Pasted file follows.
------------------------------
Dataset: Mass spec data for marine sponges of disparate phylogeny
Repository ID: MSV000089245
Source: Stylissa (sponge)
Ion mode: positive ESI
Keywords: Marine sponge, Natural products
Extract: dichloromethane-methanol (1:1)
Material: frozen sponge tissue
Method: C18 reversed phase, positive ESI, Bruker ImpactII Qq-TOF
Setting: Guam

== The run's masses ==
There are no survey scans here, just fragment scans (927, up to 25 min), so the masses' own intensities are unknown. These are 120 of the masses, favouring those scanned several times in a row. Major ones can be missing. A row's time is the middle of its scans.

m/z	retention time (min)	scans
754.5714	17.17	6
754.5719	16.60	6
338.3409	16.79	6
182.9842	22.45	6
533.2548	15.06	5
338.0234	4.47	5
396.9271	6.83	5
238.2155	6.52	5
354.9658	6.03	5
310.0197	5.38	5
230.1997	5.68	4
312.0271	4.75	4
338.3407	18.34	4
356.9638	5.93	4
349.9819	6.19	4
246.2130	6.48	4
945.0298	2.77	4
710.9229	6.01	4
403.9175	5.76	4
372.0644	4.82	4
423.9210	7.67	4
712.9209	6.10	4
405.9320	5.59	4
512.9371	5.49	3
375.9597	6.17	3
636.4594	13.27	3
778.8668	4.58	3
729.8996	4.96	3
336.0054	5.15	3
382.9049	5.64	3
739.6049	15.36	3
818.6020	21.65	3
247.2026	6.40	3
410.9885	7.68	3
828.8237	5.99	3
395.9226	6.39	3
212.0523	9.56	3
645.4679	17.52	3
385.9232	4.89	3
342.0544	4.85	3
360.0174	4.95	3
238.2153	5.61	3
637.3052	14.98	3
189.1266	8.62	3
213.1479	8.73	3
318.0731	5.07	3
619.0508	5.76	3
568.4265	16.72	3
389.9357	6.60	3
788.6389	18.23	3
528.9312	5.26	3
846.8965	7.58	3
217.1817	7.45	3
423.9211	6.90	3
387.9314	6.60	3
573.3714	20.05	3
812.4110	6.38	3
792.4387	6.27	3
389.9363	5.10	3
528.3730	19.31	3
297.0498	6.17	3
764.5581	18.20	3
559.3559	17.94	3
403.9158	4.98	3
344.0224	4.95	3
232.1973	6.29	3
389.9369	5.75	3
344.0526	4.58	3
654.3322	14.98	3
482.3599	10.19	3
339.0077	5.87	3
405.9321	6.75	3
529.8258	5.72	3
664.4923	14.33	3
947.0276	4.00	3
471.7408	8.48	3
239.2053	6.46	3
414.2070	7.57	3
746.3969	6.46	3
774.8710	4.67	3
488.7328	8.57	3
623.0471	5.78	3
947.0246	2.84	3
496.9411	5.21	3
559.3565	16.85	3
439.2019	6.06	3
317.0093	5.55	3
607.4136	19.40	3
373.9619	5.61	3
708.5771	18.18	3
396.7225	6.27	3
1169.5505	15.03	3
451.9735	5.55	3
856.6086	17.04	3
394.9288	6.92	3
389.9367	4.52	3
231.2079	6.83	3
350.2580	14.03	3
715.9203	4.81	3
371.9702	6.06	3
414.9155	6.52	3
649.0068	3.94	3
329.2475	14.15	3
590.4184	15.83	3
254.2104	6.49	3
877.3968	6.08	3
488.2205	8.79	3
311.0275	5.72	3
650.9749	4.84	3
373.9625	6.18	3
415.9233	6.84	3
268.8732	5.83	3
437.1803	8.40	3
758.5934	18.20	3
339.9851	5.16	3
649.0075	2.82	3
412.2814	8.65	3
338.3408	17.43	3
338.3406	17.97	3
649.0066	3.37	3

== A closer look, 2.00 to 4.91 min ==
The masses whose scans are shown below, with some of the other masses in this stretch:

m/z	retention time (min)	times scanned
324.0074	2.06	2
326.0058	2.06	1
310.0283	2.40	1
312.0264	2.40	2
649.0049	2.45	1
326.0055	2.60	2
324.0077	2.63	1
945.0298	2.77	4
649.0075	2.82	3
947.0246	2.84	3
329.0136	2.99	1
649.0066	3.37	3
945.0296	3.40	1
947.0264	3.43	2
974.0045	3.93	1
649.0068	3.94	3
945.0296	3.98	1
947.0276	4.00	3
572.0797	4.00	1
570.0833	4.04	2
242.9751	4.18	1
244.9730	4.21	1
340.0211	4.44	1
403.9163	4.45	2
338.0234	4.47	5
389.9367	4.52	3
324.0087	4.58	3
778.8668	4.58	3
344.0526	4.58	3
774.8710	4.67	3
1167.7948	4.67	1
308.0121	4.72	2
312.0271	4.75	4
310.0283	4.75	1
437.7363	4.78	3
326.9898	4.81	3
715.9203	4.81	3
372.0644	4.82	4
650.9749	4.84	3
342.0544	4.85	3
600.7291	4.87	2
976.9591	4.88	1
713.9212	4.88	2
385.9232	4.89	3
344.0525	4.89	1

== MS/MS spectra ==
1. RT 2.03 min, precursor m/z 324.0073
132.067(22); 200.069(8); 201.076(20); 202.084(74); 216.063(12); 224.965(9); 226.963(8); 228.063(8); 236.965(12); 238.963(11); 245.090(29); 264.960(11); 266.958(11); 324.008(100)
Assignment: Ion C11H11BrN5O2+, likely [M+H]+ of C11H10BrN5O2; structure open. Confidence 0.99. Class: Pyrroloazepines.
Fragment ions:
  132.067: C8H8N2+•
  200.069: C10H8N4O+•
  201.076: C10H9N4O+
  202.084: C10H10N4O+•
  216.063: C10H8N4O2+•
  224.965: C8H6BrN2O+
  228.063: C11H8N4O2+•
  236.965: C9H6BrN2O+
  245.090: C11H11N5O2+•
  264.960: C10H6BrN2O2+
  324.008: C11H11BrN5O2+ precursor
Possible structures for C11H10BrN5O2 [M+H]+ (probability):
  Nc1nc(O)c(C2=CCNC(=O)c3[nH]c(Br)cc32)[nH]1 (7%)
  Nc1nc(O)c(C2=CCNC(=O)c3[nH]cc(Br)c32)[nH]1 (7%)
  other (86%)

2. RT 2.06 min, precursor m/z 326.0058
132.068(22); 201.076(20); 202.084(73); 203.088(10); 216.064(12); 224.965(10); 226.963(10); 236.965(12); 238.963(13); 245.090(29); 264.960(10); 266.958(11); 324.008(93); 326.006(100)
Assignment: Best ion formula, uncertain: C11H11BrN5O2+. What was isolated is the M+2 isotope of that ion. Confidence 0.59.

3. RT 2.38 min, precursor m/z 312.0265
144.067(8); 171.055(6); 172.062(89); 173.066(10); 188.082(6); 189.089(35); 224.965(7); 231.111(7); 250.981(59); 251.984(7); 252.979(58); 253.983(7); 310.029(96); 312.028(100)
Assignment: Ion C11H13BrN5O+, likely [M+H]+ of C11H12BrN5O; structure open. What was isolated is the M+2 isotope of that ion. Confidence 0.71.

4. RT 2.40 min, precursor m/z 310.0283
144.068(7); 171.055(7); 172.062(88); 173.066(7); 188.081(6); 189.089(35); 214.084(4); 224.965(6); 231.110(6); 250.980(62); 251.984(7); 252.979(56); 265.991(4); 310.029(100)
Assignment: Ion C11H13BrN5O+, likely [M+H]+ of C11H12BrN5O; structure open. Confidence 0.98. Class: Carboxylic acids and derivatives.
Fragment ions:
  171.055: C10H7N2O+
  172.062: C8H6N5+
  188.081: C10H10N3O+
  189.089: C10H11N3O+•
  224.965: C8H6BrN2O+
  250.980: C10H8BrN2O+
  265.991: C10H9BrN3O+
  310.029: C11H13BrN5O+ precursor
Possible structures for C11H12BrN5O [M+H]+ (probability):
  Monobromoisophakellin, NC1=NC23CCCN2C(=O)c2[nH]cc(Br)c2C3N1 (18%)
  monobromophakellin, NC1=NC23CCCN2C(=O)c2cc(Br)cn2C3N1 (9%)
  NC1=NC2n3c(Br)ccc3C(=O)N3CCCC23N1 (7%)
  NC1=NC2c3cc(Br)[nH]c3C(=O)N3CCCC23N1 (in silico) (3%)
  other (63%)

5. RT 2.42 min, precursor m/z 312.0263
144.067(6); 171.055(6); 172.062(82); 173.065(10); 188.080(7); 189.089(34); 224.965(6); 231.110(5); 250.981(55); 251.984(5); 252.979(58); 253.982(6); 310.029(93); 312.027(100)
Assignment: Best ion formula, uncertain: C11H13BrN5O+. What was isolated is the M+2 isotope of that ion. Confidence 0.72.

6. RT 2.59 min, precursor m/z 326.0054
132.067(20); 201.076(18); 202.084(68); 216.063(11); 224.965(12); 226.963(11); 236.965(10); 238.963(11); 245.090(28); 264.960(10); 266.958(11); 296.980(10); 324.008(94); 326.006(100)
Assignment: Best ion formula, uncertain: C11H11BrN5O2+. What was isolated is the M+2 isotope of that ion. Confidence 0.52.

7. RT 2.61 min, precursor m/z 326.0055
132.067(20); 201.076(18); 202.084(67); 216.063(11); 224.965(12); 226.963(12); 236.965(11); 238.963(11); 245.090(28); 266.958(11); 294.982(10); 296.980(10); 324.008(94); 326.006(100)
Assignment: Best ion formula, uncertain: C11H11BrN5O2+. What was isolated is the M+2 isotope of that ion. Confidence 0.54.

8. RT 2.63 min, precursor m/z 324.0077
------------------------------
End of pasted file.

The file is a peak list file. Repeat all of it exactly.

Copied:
Dataset: Mass spec data for marine sponges of disparate phylogeny
Repository ID: MSV000089245
Source: Stylissa (sponge)
Ion mode: positive ESI
Keywords: Marine sponge, Natural products
Extract: dichloromethane-methanol (1:1)
Material: frozen sponge tissue
Method: C18 reversed phase, positive ESI, Bruker ImpactII Qq-TOF
Setting: Guam

== The run's masses ==
There are no survey scans here, just fragment scans (927, up to 25 min), so the masses' own intensities are unknown. These are 120 of the masses, favouring those scanned several times in a row. Major ones can be missing. A row's time is the middle of its scans.

m/z	retention time (min)	scans
754.5714	17.17	6
754.5719	16.60	6
338.3409	16.79	6
182.9842	22.45	6
533.2548	15.06	5
338.0234	4.47	5
396.9271	6.83	5
238.2155	6.52	5
354.9658	6.03	5
310.0197	5.38	5
230.1997	5.68	4
312.0271	4.75	4
338.3407	18.34	4
356.9638	5.93	4
349.9819	6.19	4
246.2130	6.48	4
945.0298	2.77	4
710.9229	6.01	4
403.9175	5.76	4
372.0644	4.82	4
423.9210	7.67	4
712.9209	6.10	4
405.9320	5.59	4
512.9371	5.49	3
375.9597	6.17	3
636.4594	13.27	3
778.8668	4.58	3
729.8996	4.96	3
336.0054	5.15	3
382.9049	5.64	3
739.6049	15.36	3
818.6020	21.65	3
247.2026	6.40	3
410.9885	7.68	3
828.8237	5.99	3
395.9226	6.39	3
212.0523	9.56	3
645.4679	17.52	3
385.9232	4.89	3
342.0544	4.85	3
360.0174	4.95	3
238.2153	5.61	3
637.3052	14.98	3
189.1266	8.62	3
213.1479	8.73	3
318.0731	5.07	3
619.0508	5.76	3
568.4265	16.72	3
389.9357	6.60	3
788.6389	18.23	3
528.9312	5.26	3
846.8965	7.58	3
217.1817	7.45	3
423.9211	6.90	3
387.9314	6.60	3
573.3714	20.05	3
812.4110	6.38	3
792.4387	6.27	3
389.9363	5.10	3
528.3730	19.31	3
297.0498	6.17	3
764.5581	18.20	3
559.3559	17.94	3
403.9158	4.98	3
344.0224	4.95	3
232.1973	6.29	3
389.9369	5.75	3
344.0526	4.58	3
654.3322	14.98	3
482.3599	10.19	3
339.0077	5.87	3
405.9321	6.75	3
529.8258	5.72	3
664.4923	14.33	3
947.0276	4.00	3
471.7408	8.48	3
239.2053	6.46	3
414.2070	7.57	3
746.3969	6.46	3
774.8710	4.67	3
488.7328	8.57	3
623.0471	5.78	3
947.0246	2.84	3
496.9411	5.21	3
559.3565	16.85	3
439.2019	6.06	3
317.0093	5.55	3
607.4136	19.40	3
373.9619	5.61	3
708.5771	18.18	3
396.7225	6.27	3
1169.5505	15.03	3
451.9735	5.55	3
856.6086	17.04	3
394.9288	6.92	3
389.9367	4.52	3
231.2079	6.83	3
350.2580	14.03	3
715.9203	4.81	3
371.9702	6.06	3
414.9155	6.52	3
649.0068	3.94	3
329.2475	14.15	3
590.4184	15.83	3
254.2104	6.49	3
877.3968	6.08	3
488.2205	8.79	3
311.0275	5.72	3
650.9749	4.84	3
373.9625	6.18	3
415.9233	6.84	3
268.8732	5.83	3
437.1803	8.40	3
758.5934	18.20	3
339.9851	5.16	3
649.0075	2.82	3
412.2814	8.65	3
338.3408	17.43	3
338.3406	17.97	3
649.0066	3.37	3

== A closer look, 2.00 to 4.91 min ==
The masses whose scans are shown below, with some of the other masses in this stretch:

m/z	retention time (min)	times scanned
324.0074	2.06	2
326.0058	2.06	1
310.0283	2.40	1
312.0264	2.40	2
649.0049	2.45	1
326.0055	2.60	2
324.0077	2.63	1
945.0298	2.77	4
649.0075	2.82	3
947.0246	2.84	3
329.0136	2.99	1
649.0066	3.37	3
945.0296	3.40	1
947.0264	3.43	2
974.0045	3.93	1
649.0068	3.94	3
945.0296	3.98	1
947.0276	4.00	3
572.0797	4.00	1
570.0833	4.04	2
242.9751	4.18	1
244.9730	4.21	1
340.0211	4.44	1
403.9163	4.45	2
338.0234	4.47	5
389.9367	4.52	3
324.0087	4.58	3
778.8668	4.58	3
344.0526	4.58	3
774.8710	4.67	3
1167.7948	4.67	1
308.0121	4.72	2
312.0271	4.75	4
310.0283	4.75	1
437.7363	4.78	3
326.9898	4.81	3
715.9203	4.81	3
372.0644	4.82	4
650.9749	4.84	3
342.0544	4.85	3
600.7291	4.87	2
976.9591	4.88	1
713.9212	4.88	2
385.9232	4.89	3
344.0525	4.89	1

== MS/MS spectra ==
1. RT 2.03 min, precursor m/z 324.0073
132.067(22); 200.069(8); 201.076(20); 202.084(74); 216.063(12); 224.965(9); 226.963(8); 228.063(8); 236.965(12); 238.963(11); 245.090(29); 264.960(11); 266.958(11); 324.008(100)
Assignment: Ion C11H11BrN5O2+, likely [M+H]+ of C11H10BrN5O2; structure open. Confidence 0.99. Class: Pyrroloazepines.
Fragment ions:
  132.067: C8H8N2+•
  200.069: C10H8N4O+•
  201.076: C10H9N4O+
  202.084: C10H10N4O+•
  216.063: C10H8N4O2+•
  224.965: C8H6BrN2O+
  228.063: C11H8N4O2+•
  236.965: C9H6BrN2O+
  245.090: C11H11N5O2+•
  264.960: C10H6BrN2O2+
  324.008: C11H11BrN5O2+ precursor
Possible structures for C11H10BrN5O2 [M+H]+ (probability):
  Nc1nc(O)c(C2=CCNC(=O)c3[nH]c(Br)cc32)[nH]1 (7%)
  Nc1nc(O)c(C2=CCNC(=O)c3[nH]cc(Br)c32)[nH]1 (7%)
  other (86%)

2. RT 2.06 min, precursor m/z 326.0058
132.068(22); 201.076(20); 202.084(73); 203.088(10); 216.064(12); 224.965(10); 226.963(10); 236.965(12); 238.963(13); 245.090(29); 264.960(10); 266.958(11); 324.008(93); 326.006(100)
Assignment: Best ion formula, uncertain: C11H11BrN5O2+. What was isolated is the M+2 isotope of that ion. Confidence 0.59.

3. RT 2.38 min, precursor m/z 312.0265
144.067(8); 171.055(6); 172.062(89); 173.066(10); 188.082(6); 189.089(35); 224.965(7); 231.111(7); 250.981(59); 251.984(7); 252.979(58); 253.983(7); 310.029(96); 312.028(100)
Assignment: Ion C11H13BrN5O+, likely [M+H]+ of C11H12BrN5O; structure open. What was isolated is the M+2 isotope of that ion. Confidence 0.71.

4. RT 2.40 min, precursor m/z 310.0283
144.068(7); 171.055(7); 172.062(88); 173.066(7); 188.081(6); 189.089(35); 214.084(4); 224.965(6); 231.110(6); 250.980(62); 251.984(7); 252.979(56); 265.991(4); 310.029(100)
Assignment: Ion C11H13BrN5O+, likely [M+H]+ of C11H12BrN5O; structure open. Confidence 0.98. Class: Carboxylic acids and derivatives.
Fragment ions:
  171.055: C10H7N2O+
  172.062: C8H6N5+
  188.081: C10H10N3O+
  189.089: C10H11N3O+•
  224.965: C8H6BrN2O+
  250.980: C10H8BrN2O+
  265.991: C10H9BrN3O+
  310.029: C11H13BrN5O+ precursor
Possible structures for C11H12BrN5O [M+H]+ (probability):
  Monobromoisophakellin, NC1=NC23CCCN2C(=O)c2[nH]cc(Br)c2C3N1 (18%)
  monobromophakellin, NC1=NC23CCCN2C(=O)c2cc(Br)cn2C3N1 (9%)
  NC1=NC2n3c(Br)ccc3C(=O)N3CCCC23N1 (7%)
  NC1=NC2c3cc(Br)[nH]c3C(=O)N3CCCC23N1 (in silico) (3%)
  other (63%)

5. RT 2.42 min, precursor m/z 312.0263
144.067(6); 171.055(6); 172.062(82); 173.065(10); 188.080(7); 189.089(34); 224.965(6); 231.110(5); 250.981(55); 251.984(5); 252.979(58); 253.982(6); 310.029(93); 312.027(100)
Assignment: Best ion formula, uncertain: C11H13BrN5O+. What was isolated is the M+2 isotope of that ion. Confidence 0.72.

6. RT 2.59 min, precursor m/z 326.0054
132.067(20); 201.076(18); 202.084(68); 216.063(11); 224.965(12); 226.963(11); 236.965(10); 238.963(11); 245.090(28); 264.960(10); 266.958(11); 296.980(10); 324.008(94); 326.006(100)
Assignment: Best ion formula, uncertain: C11H11BrN5O2+. What was isolated is the M+2 isotope of that ion. Confidence 0.52.

7. RT 2.61 min, precursor m/z 326.0055
132.067(20); 201.076(18); 202.084(67); 216.063(11); 224.965(12); 226.963(12); 236.965(11); 238.963(11); 245.090(28); 266.958(11); 294.982(10); 296.980(10); 324.008(94); 326.006(100)
Assignment: Best ion formula, uncertain: C11H11BrN5O2+. What was isolated is the M+2 isotope of that ion. Confidence 0.54.

8. RT 2.63 min, precursor m/z 324.0077